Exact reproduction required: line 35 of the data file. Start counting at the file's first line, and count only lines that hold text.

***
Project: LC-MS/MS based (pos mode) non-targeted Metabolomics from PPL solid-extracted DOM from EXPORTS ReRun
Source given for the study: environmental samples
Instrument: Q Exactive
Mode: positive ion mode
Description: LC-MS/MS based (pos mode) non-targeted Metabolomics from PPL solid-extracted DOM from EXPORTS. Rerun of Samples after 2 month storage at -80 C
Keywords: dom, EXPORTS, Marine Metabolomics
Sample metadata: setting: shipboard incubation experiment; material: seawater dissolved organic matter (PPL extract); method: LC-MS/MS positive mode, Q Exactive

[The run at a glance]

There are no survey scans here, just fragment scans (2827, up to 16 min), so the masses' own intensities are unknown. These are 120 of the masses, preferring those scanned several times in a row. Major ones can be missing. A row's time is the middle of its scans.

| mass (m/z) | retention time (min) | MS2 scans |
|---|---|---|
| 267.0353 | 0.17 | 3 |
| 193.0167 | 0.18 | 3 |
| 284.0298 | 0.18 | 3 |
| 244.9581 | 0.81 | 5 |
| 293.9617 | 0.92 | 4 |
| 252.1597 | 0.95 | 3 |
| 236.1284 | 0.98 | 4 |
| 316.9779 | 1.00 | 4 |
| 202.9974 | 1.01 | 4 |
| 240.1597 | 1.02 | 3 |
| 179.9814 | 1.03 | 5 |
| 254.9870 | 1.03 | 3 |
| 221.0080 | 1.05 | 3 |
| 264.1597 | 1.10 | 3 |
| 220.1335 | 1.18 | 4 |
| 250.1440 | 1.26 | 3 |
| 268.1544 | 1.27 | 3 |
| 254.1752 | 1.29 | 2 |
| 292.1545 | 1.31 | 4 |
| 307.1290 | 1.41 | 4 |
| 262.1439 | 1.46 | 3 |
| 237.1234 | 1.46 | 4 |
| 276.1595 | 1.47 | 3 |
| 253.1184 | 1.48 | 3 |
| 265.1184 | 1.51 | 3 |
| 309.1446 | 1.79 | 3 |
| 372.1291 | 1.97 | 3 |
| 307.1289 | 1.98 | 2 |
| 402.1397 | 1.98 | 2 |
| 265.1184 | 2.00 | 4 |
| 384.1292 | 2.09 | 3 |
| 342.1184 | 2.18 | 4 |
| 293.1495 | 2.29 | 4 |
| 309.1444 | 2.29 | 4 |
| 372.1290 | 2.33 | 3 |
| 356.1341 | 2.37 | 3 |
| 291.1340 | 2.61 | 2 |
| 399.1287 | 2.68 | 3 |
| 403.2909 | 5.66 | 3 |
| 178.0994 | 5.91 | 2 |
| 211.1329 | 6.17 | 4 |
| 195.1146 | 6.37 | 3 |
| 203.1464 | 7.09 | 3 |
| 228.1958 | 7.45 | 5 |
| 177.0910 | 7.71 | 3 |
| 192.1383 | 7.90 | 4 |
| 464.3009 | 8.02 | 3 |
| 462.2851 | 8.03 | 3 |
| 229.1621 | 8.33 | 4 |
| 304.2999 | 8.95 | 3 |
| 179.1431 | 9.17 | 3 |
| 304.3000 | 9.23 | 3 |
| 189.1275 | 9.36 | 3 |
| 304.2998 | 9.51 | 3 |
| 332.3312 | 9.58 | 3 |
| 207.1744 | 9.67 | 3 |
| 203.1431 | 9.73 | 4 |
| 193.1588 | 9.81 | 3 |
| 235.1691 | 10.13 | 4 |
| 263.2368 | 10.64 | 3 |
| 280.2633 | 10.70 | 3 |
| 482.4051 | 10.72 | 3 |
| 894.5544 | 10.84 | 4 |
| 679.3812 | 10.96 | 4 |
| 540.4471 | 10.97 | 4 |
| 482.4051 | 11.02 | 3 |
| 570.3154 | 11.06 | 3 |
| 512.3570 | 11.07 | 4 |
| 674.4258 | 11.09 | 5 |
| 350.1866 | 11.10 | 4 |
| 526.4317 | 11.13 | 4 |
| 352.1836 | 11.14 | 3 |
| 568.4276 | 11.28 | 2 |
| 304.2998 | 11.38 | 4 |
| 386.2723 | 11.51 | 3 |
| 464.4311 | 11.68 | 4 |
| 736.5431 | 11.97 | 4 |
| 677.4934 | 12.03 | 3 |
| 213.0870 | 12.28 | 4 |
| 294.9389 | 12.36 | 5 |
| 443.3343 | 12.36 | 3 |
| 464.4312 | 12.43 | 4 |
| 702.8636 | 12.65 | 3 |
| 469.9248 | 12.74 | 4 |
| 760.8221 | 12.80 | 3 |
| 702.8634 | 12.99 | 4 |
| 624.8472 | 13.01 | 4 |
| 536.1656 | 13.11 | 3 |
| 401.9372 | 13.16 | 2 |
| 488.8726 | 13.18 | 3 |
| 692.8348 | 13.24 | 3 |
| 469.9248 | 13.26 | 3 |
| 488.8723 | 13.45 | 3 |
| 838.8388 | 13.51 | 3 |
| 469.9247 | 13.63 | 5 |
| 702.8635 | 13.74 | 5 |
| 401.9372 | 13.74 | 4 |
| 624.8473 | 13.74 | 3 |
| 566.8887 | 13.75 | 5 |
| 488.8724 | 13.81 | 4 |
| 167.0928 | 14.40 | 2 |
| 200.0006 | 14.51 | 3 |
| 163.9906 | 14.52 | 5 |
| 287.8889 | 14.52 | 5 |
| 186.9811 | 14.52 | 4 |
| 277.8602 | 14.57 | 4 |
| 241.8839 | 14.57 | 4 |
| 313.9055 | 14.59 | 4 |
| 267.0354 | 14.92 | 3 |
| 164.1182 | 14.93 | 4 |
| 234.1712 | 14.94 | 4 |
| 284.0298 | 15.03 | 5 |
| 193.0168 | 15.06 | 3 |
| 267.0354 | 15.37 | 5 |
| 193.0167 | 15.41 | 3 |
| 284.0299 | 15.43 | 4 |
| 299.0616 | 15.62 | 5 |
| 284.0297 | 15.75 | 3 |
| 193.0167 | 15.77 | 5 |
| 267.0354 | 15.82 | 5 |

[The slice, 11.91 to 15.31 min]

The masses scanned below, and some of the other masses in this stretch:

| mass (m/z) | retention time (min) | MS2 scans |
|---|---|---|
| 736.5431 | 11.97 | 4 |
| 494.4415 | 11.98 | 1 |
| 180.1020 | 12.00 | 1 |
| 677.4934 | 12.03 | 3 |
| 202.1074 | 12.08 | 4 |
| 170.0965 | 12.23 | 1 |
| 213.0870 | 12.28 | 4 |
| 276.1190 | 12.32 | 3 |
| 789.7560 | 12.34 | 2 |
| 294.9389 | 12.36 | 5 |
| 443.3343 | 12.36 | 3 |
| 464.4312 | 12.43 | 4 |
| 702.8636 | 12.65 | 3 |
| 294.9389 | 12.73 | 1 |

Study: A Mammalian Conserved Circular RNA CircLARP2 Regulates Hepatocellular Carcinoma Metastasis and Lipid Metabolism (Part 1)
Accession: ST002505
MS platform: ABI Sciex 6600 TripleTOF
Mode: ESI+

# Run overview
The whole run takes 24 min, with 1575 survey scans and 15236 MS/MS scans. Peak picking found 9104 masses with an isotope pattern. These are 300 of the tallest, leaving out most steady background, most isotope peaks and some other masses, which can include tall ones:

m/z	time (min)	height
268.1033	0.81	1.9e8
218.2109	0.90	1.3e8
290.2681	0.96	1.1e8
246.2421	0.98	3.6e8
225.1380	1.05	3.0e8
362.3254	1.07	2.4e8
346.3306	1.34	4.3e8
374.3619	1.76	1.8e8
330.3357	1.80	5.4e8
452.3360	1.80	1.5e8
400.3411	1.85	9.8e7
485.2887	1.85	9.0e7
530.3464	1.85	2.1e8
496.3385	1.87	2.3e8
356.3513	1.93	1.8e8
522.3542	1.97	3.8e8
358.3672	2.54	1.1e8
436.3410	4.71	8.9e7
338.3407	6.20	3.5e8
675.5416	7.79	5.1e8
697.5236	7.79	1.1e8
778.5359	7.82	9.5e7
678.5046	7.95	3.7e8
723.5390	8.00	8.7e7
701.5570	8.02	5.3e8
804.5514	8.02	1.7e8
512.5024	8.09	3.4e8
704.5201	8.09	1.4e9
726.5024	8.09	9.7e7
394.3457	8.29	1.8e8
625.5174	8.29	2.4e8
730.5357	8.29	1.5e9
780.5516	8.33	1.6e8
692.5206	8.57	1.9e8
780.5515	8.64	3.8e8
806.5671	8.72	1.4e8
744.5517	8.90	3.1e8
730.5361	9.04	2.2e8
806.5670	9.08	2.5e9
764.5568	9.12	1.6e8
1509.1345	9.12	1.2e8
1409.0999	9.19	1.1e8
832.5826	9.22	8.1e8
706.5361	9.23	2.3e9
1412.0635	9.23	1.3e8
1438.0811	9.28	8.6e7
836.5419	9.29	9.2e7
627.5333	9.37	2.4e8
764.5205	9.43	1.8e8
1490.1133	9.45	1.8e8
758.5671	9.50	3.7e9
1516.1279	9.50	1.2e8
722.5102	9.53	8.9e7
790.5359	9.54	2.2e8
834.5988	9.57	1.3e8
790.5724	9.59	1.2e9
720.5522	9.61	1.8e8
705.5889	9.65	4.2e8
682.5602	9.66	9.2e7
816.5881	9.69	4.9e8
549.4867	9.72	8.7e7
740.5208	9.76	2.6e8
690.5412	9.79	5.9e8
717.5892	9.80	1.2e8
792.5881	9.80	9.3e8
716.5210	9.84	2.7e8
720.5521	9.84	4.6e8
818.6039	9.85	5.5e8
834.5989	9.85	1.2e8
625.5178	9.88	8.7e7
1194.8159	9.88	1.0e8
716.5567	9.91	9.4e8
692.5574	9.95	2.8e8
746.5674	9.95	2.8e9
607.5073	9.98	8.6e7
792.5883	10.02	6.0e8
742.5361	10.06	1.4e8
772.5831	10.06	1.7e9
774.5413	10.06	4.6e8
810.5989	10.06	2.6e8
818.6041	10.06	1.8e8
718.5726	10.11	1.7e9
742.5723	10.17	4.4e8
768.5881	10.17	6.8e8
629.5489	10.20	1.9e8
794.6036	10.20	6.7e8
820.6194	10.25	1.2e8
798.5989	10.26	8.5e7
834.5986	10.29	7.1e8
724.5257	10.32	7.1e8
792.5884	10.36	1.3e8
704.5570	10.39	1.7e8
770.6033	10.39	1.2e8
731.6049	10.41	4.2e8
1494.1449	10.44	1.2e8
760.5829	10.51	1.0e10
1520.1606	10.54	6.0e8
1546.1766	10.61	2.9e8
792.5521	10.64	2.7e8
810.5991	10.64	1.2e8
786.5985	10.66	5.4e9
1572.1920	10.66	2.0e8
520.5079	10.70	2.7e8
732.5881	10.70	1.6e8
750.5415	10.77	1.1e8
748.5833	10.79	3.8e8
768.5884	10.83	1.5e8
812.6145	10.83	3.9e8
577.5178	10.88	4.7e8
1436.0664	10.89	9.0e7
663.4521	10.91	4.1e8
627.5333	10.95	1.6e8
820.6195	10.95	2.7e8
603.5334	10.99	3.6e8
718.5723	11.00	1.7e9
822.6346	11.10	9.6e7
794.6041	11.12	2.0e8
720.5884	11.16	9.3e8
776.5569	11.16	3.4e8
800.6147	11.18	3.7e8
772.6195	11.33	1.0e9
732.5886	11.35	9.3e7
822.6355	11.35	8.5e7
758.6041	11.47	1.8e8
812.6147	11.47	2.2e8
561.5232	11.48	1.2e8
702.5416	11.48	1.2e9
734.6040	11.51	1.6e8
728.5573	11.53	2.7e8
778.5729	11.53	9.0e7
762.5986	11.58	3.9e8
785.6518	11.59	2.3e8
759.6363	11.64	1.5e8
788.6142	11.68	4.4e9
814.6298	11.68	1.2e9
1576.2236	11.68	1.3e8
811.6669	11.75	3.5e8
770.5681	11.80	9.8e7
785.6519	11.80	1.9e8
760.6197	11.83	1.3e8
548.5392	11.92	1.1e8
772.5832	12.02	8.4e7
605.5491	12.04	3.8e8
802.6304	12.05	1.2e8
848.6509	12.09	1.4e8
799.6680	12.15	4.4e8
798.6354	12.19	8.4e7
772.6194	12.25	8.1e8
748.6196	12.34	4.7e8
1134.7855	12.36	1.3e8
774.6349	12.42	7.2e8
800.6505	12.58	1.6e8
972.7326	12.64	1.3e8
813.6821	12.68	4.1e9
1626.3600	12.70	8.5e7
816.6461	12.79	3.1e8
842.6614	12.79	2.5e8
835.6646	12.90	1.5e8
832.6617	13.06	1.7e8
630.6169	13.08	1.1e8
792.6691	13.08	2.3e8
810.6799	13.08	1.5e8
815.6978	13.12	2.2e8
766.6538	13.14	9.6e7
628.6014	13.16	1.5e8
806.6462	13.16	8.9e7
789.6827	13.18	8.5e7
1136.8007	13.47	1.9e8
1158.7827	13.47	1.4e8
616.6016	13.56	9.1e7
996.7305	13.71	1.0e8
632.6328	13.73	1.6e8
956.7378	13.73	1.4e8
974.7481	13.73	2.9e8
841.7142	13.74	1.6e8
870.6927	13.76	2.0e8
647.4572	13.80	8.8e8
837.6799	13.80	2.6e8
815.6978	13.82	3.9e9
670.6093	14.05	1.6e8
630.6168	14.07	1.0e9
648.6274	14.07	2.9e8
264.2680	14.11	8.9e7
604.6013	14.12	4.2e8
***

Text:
| 253.1184 | 1.48 | 3 |